At TheHealthBoard, we're committed to delivering accurate, trustworthy information. Our expert-authored content is rigorously fact-checked and sourced from credible authorities. Discover how we uphold the highest standards in providing you with reliable knowledge.
The red blood cell (RBC) count is a blood test which determines the number of red blood cells, or erythrocytes, in a sample of blood. This test also evaluates the shape and the size of the red blood cells. All of this information is then used to determine the number of red blood cells per microliter of blood.
Red blood cell count values vary according to the age and the sex of a patient. The RBC count ranges from 4.2-5.0 million red blood cells per microliter of blood for women and 4.6-6.0 million for men. A normal red blood cell count for children is typically between 3.8 and 5.5 million red blood cells per volume.
This blood test is considered a very important indicator of a patient’s health. A low cell count might mean the patient has anemia, acute or chronic blood loss, malnutrition, chronic inflammation, or a number of nutritional deficiencies including iron, copper, vitamin B-12, or vitamin B-6. On the other hand, a higher than average RBC count, called polycythemia, can be a sign of congenital heart disease, pulmonary fibrosis, or renal problems. An increase of red blood cells can also happen naturally, though. People who live at high altitudes tend to have a higher-than-average RBC count, and smokers generally have a higher number of red blood cells than non-smokers.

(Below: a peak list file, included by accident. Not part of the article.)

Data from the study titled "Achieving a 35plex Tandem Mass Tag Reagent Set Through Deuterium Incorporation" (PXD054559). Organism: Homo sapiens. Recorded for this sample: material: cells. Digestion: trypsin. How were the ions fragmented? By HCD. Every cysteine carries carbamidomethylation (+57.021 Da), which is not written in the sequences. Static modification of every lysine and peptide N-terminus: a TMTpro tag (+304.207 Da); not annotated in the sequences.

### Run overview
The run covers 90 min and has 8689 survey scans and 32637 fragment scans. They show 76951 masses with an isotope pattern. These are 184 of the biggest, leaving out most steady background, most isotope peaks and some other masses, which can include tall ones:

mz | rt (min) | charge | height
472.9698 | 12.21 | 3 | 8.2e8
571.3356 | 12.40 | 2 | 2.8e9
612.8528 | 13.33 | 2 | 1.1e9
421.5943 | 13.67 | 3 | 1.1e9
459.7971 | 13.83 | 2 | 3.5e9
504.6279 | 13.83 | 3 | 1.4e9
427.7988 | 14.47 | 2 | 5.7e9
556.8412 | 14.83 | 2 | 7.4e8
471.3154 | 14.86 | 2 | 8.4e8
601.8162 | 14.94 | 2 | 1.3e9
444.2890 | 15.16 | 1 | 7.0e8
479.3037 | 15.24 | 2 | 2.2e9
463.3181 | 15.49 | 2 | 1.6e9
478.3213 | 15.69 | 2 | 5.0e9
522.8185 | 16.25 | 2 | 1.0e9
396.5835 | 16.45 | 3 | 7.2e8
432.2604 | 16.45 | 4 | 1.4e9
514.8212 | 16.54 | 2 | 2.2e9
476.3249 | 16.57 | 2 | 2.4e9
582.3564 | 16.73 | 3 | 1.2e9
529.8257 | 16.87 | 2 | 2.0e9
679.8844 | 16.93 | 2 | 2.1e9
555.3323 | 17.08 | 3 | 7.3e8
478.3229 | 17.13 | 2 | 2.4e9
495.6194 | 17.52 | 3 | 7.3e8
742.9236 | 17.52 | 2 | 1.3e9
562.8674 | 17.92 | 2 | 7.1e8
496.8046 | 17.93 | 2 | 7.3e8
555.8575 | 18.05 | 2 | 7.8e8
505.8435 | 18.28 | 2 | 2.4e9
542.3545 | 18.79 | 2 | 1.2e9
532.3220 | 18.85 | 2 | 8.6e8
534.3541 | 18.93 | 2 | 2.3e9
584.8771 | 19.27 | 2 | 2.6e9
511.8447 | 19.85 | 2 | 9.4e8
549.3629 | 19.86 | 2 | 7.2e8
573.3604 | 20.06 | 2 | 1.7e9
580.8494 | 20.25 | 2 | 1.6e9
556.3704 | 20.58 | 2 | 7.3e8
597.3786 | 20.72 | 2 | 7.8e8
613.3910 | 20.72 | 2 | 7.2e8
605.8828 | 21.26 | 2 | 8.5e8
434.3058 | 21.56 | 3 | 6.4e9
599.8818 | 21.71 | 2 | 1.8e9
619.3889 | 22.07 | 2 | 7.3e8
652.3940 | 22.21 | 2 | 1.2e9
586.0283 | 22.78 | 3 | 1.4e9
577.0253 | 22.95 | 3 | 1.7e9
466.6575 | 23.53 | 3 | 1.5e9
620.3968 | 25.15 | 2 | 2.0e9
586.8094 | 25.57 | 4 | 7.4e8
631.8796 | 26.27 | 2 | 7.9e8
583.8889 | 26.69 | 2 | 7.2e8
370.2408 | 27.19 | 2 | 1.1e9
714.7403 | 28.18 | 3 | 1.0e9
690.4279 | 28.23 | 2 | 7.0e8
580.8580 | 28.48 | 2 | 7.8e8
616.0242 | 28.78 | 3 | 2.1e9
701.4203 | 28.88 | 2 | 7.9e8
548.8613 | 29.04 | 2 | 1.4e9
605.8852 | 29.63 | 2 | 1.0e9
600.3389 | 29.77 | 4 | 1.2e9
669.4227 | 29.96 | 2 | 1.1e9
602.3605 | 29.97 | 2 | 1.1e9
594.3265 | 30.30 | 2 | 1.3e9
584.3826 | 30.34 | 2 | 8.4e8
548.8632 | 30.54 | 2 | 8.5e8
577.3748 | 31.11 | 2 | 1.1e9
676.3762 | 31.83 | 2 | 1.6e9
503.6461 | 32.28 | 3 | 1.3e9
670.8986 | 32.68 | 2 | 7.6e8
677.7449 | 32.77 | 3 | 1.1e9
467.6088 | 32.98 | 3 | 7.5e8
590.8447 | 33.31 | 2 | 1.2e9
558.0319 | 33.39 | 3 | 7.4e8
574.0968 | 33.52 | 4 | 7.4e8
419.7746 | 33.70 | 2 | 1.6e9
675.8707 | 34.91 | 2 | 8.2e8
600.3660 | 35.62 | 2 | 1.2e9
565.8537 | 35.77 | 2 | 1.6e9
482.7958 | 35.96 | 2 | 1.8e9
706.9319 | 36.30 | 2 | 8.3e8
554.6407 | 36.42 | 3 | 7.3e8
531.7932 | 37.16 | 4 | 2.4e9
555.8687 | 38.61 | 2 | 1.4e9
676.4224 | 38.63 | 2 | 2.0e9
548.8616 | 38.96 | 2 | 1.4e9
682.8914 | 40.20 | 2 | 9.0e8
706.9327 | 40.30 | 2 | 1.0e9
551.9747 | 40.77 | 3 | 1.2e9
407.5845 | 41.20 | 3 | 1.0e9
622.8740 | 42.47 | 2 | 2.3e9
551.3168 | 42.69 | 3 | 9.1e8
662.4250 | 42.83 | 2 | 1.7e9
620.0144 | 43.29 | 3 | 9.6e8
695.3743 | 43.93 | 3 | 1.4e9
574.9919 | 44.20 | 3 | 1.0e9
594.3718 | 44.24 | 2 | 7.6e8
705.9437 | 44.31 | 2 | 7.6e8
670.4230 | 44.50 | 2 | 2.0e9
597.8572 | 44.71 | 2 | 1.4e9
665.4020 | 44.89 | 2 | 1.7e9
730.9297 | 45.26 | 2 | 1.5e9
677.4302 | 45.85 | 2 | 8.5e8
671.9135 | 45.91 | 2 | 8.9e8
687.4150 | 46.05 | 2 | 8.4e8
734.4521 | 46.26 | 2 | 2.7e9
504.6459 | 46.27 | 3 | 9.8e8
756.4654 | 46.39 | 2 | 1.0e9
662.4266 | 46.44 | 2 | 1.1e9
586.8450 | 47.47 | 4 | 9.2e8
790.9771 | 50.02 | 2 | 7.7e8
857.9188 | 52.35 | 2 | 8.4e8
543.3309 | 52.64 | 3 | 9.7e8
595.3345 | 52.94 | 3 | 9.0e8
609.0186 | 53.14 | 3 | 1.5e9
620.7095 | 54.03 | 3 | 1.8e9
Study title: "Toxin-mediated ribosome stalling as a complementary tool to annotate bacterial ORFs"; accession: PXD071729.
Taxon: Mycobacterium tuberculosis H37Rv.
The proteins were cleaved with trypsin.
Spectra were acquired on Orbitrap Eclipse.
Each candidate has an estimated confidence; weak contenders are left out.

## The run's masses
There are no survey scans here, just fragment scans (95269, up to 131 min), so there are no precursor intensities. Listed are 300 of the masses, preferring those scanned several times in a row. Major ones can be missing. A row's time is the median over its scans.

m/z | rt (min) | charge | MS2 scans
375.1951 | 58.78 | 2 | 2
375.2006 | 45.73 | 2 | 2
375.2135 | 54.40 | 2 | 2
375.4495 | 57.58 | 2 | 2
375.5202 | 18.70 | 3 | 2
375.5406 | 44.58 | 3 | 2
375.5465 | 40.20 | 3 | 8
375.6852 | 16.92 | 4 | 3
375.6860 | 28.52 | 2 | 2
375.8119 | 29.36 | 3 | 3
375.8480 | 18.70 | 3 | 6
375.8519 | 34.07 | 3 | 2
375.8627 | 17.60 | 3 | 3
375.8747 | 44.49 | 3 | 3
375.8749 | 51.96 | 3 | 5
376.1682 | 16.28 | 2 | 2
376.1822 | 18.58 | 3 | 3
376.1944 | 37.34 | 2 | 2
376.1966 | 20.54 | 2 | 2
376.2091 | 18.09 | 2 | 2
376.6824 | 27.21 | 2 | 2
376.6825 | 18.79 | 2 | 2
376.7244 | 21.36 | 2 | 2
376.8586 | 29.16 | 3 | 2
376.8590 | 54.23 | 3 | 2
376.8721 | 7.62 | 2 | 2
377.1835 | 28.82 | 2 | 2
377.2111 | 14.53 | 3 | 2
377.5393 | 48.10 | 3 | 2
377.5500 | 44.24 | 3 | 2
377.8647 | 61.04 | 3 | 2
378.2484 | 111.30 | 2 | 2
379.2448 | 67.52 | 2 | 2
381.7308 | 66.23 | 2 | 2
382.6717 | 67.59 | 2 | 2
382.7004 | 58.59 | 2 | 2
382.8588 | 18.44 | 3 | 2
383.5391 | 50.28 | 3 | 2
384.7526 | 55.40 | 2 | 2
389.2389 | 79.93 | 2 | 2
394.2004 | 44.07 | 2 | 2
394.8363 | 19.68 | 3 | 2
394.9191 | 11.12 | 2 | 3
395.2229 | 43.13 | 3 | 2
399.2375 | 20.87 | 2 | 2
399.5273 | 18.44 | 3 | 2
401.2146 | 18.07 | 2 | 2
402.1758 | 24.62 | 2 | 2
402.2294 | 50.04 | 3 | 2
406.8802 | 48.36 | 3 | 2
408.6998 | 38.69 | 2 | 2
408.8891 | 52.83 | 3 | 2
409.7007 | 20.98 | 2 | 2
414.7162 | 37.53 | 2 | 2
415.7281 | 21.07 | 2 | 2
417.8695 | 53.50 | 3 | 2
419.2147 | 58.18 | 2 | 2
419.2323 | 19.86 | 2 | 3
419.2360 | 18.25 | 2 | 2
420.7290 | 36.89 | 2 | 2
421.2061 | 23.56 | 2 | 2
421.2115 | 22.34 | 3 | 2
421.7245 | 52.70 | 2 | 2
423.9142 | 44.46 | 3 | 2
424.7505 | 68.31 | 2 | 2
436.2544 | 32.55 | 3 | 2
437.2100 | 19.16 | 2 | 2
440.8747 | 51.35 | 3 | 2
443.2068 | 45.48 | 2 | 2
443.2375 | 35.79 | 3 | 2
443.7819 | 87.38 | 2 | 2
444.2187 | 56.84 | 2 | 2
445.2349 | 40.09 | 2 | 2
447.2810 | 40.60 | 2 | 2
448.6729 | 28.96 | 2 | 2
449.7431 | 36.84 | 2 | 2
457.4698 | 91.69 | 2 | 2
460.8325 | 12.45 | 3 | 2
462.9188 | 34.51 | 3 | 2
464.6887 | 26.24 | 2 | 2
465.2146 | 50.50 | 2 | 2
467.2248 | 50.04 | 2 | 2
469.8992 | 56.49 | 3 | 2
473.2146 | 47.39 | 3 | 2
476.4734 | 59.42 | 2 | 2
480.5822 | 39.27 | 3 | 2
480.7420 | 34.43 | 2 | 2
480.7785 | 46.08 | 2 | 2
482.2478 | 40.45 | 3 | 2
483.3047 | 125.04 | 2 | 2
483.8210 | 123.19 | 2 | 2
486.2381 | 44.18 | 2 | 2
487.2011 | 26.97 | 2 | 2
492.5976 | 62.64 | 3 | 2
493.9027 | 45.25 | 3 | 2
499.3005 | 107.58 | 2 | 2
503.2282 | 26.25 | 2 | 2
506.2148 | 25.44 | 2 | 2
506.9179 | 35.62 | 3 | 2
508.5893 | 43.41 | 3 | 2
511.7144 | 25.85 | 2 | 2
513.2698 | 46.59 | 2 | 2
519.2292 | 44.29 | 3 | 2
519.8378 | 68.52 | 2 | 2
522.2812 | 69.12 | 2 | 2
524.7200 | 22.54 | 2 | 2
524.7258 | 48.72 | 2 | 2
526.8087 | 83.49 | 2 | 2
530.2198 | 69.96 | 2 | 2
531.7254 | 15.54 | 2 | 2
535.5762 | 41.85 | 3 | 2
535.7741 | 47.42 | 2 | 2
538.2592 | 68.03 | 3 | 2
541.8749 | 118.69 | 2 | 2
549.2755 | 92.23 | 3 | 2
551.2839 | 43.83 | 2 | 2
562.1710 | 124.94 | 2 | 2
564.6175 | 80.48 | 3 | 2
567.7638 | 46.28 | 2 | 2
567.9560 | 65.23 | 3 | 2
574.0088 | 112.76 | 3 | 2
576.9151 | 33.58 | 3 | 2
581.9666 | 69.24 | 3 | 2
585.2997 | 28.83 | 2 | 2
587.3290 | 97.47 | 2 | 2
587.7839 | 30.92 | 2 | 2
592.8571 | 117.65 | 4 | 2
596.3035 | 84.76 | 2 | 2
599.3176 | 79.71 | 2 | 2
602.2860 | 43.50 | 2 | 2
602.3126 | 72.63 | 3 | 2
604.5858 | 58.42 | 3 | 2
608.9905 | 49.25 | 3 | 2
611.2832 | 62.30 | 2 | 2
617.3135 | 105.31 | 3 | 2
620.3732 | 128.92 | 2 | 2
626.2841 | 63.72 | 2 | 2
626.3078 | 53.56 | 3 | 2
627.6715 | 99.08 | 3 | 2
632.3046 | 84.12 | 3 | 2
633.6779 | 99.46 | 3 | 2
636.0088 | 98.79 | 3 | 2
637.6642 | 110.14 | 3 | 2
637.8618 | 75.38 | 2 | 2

An RBC count is almost always ordered as a part of the complete blood count (CBC), which determines the number of RBCs, white blood cells, and platelets. This blood test is also generally required for routine physicals and pre-surgical procedures. Patients with chronic anemia, hematological disorders, or chronic bleeding problems have their red blood cell count tested quite often so their physicians can keep track of any significant increase or decrease of red blood cells.
To get the sample needed for the RBC count, a patient’s blood is drawn from a vein, usually from the inside of the elbow or on the back of the hand. There are only slight physical risks in taking this blood test. The most common minor risks are feeling light-headed, fainting, and suffering through multiple punctures in order to locate a good vein.
Red blood cells are the most common type of cells in the blood, and are extremely important because they carry oxygen from the lungs to the body tissues. How much oxygen the body tissues receive depends on how many RBCs an individual has and how well they work. Thus, a routine blood test to determine the red blood cell count can help an individual stay healthy.